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+ Official Forum for Programming in Objective-C (the iPhone Programming Language) - Stephen Kochan
|-+ Programming in Objective-C, 4th edition
| |-+ Chapter 9
| | |-+ Objective-C runtime system check question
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Author Topic: Objective-C runtime system check question (Read 1170 times)
dharr19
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on: February 02, 2012, 11:37:01 AM

Hi Stephen,

In chapter 9 page 184 Argument and Return Types with Dynamic Typing you bring up the following point.

if dataValue1 and dataValue2 are id variables then

result = [dataValue1 add: dataValue2];

cause the compiler to generate code to pass the argument add: method and handle its returned value by making assumptions.

but that in a more general case, the compiler might generate incorrect code to pass arguments to a method or handle its return value if one method took an object as its argument and the other took a floating-point value.  Or if one method returned an object and the other an integer;

I'm not sure what you meant. That is why different return types or argument types might cause incorrect code to be generated.

thanks
David
Last Edit: February 02, 2012, 11:39:27 AM by dharr19 Logged
skochan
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Reply #1 on: February 02, 2012, 03:15:34 PM

Sorry, that part isbn't worded so well and the compiler is apparently doing more checking now than it has in the past.   Let's try again:

If the compiler doesn't see the definition of a method before encountering the method call, it will assume the method returns a value of type id and will assume the method takes as its arguments types whatever you have specified for the arguments in the method call.   

If it later (in the same source file) encounters the same method being used, it will check for consistency of argument and return types and give an error if there's an inconsistency.      If it finds the definition for the same method name in multiple classes, and the method is being used with an id object, it will also check for consistency among the known definitions, since it won't know which method will be called until runtime.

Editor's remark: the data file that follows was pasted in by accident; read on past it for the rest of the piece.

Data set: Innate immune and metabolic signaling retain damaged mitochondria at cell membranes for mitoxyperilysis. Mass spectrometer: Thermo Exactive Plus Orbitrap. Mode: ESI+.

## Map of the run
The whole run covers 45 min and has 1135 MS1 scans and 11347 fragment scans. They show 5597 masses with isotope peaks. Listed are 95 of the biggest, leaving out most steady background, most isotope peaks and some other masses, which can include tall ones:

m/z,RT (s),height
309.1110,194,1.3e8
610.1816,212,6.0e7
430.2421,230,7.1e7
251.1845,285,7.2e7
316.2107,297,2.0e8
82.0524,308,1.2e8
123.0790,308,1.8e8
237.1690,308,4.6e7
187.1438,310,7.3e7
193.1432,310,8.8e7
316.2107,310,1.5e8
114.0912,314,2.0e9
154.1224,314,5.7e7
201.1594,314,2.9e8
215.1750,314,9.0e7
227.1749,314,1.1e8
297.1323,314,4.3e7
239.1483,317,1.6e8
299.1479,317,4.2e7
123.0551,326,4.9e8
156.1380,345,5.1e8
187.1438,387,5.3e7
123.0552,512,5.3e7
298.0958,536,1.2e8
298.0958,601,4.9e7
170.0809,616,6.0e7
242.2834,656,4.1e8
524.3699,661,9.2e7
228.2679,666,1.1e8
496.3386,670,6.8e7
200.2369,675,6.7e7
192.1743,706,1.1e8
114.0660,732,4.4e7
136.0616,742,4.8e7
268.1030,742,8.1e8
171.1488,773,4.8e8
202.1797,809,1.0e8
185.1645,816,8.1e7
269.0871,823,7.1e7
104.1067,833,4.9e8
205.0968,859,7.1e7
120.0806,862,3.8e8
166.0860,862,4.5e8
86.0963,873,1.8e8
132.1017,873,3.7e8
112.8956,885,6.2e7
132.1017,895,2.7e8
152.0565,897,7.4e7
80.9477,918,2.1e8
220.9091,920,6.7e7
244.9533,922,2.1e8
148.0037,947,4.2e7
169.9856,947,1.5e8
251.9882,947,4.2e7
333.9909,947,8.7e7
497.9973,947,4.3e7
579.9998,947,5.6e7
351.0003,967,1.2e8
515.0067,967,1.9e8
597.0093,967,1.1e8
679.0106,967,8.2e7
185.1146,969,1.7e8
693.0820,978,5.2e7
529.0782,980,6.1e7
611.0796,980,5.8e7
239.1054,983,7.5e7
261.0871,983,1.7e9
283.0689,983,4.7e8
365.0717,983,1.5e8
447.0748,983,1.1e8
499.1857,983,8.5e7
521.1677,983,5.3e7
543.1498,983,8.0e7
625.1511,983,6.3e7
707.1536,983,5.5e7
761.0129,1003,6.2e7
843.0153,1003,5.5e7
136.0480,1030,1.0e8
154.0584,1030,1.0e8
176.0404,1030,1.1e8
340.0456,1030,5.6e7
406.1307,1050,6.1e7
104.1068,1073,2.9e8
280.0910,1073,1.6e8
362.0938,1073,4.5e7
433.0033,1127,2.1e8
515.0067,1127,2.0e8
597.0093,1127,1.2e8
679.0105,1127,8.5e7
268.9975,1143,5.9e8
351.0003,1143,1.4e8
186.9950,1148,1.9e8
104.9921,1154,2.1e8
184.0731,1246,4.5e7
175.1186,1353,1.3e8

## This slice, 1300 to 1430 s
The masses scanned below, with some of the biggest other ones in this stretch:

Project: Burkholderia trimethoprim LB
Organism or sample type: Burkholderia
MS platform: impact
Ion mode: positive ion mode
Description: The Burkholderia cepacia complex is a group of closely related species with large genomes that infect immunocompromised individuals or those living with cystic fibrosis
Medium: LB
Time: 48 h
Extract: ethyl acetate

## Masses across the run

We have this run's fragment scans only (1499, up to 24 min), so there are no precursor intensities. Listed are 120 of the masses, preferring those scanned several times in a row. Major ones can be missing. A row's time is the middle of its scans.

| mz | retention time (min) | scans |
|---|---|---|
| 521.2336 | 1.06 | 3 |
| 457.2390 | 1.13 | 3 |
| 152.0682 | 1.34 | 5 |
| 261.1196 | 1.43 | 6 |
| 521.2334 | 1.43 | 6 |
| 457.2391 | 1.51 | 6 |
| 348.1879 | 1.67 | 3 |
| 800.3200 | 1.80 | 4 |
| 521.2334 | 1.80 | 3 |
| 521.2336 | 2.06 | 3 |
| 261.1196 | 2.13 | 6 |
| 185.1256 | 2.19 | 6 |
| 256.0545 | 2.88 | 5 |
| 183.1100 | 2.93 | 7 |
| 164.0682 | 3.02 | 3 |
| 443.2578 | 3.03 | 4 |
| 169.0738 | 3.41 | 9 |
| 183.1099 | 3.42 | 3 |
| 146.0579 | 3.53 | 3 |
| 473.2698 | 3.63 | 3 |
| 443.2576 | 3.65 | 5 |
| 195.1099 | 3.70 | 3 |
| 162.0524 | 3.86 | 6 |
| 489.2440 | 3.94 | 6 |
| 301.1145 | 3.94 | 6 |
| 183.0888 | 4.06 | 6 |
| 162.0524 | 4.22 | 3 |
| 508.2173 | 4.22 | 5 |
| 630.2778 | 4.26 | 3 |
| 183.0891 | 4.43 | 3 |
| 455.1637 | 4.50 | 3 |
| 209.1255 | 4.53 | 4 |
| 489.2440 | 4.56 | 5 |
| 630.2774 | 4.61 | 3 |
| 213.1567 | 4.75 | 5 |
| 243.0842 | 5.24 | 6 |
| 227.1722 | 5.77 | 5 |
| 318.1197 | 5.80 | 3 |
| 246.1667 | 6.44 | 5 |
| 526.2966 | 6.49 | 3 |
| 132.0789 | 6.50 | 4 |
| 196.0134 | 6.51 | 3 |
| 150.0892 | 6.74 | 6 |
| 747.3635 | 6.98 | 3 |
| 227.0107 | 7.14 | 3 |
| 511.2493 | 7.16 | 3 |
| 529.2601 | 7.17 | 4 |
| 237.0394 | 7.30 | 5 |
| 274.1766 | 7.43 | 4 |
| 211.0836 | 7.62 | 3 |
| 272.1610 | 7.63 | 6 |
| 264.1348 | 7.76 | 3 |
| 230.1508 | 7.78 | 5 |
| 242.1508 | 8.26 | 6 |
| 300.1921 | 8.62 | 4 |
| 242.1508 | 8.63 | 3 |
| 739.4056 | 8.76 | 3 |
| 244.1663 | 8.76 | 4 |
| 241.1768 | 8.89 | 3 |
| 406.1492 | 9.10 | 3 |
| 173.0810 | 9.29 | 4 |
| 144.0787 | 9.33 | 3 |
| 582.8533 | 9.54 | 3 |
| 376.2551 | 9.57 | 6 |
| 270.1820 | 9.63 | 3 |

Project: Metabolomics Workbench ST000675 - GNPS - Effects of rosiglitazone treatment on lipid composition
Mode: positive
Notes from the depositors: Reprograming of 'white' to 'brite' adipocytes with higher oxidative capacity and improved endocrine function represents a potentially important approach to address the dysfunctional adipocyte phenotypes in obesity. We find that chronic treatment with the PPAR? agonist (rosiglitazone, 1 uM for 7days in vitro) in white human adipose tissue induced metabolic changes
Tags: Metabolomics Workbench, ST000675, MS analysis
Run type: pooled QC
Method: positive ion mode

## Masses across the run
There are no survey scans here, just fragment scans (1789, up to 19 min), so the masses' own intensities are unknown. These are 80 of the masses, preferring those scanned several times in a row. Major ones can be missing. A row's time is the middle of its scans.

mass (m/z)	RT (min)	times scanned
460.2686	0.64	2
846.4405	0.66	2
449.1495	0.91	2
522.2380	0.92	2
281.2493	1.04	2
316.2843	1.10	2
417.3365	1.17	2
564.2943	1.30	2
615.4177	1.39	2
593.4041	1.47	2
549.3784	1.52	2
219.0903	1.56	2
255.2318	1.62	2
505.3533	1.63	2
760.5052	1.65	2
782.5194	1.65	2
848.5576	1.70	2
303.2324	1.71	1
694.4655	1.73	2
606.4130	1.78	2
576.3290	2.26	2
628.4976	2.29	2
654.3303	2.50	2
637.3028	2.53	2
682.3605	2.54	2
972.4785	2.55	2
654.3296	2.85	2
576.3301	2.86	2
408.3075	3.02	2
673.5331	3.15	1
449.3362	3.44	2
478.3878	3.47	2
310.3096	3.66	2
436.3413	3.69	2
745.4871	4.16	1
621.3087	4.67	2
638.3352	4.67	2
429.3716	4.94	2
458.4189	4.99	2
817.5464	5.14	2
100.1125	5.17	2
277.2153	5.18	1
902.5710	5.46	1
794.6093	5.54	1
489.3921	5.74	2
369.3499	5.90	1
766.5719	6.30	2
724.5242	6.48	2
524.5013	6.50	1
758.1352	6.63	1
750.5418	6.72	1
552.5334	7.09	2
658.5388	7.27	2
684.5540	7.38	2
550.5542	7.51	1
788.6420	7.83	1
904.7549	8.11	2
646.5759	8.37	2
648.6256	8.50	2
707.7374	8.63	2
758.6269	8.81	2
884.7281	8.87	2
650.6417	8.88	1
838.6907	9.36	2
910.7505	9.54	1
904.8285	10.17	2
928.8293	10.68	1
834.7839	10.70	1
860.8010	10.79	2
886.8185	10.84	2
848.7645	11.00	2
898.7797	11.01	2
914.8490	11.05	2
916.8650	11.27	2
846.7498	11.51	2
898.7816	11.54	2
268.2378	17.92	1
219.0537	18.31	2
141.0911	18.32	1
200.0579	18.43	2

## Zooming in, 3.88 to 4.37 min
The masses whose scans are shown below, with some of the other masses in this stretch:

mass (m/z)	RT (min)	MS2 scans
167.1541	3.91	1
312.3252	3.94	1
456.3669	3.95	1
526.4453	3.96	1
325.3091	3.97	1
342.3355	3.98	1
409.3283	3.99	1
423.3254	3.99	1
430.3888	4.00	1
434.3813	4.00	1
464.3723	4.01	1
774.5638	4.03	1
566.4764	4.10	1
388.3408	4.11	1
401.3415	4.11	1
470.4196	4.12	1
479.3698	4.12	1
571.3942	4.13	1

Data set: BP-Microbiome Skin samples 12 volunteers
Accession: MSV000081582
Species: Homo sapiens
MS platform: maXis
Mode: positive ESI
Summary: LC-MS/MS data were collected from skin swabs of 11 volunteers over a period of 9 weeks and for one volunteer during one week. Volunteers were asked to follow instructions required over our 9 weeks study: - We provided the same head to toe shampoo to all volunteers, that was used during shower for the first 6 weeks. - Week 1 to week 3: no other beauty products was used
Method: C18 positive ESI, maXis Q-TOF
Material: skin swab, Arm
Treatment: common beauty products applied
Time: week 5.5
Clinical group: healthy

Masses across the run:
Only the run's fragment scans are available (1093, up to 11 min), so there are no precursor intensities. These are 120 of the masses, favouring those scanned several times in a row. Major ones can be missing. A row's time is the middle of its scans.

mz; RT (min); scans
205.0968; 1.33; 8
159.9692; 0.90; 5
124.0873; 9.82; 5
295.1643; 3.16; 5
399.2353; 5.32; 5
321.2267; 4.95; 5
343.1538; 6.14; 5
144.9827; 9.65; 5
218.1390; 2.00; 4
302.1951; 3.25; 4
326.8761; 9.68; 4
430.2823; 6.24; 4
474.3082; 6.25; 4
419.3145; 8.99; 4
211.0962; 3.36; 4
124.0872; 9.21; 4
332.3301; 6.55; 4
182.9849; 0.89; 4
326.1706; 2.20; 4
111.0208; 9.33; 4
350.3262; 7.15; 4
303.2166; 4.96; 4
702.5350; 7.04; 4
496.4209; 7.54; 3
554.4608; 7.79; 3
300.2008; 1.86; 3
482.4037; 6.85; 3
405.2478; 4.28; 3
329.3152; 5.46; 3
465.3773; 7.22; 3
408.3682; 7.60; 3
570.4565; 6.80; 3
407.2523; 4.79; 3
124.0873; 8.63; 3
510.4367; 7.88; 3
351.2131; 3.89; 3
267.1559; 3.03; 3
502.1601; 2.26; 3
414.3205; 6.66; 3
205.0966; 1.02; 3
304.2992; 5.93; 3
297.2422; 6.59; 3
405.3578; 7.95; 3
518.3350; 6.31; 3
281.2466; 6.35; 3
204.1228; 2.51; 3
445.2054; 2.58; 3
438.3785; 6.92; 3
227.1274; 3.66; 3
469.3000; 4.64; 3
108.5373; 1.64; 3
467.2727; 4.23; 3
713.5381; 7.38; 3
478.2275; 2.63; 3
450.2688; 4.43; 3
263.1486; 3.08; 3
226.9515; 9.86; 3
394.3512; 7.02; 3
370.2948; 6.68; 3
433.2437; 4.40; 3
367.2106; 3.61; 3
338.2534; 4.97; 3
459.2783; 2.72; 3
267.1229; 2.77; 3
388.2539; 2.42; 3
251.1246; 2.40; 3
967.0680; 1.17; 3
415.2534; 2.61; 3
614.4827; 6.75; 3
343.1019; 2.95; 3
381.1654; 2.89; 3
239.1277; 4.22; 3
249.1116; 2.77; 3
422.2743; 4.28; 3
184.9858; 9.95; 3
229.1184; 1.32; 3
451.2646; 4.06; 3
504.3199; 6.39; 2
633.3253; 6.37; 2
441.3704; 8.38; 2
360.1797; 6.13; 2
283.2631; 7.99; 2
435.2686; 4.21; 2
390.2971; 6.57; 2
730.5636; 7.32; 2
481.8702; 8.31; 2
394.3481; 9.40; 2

It's a little confusing.  Hope this helps.  I'll add some updated wording in the next printing.

Cheers,

Steve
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dharr19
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Reply #2 on: February 03, 2012, 05:03:53 PM

 "If the compiler doesn't see the definition of a method before encountering the method call, it will assume the method returns a value of type id and will assume the method takes as its arguments types whatever you have specified for the arguments in the method call. " 

Does this means that it will just except it during compile time but will reject it during runtime unless it finds another definition at which time it will use those definitions to check for consistency?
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skochan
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Reply #3 on: February 03, 2012, 07:37:53 PM

No, at runtime the system will look at the class of the object receiving the message and use the method from that class (or inherited by that class).  Hopefully, the compiler will have made the right assumptions (if that's the case) about the argument and return types will match the method that's called.

Cheers,

Steve Kochan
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dharr19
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Reply #4 on: February 04, 2012, 08:45:05 PM

Ok,

I think I get it but to make sure I'm on the right page, what exactly does it mean if the compiler doesn't see the definition of  a method before encountering the method call?

Thanks
David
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skochan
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Reply #5 on: February 05, 2012, 01:48:43 AM

When compiling a particular file, it means any methods (if any) that are explicitly declared in that file, or imported from other files.  Recognize that importing Foundation.h effectively exposes the declaration of all methods from all classes in the Foundation framework.

Cheers,

Steve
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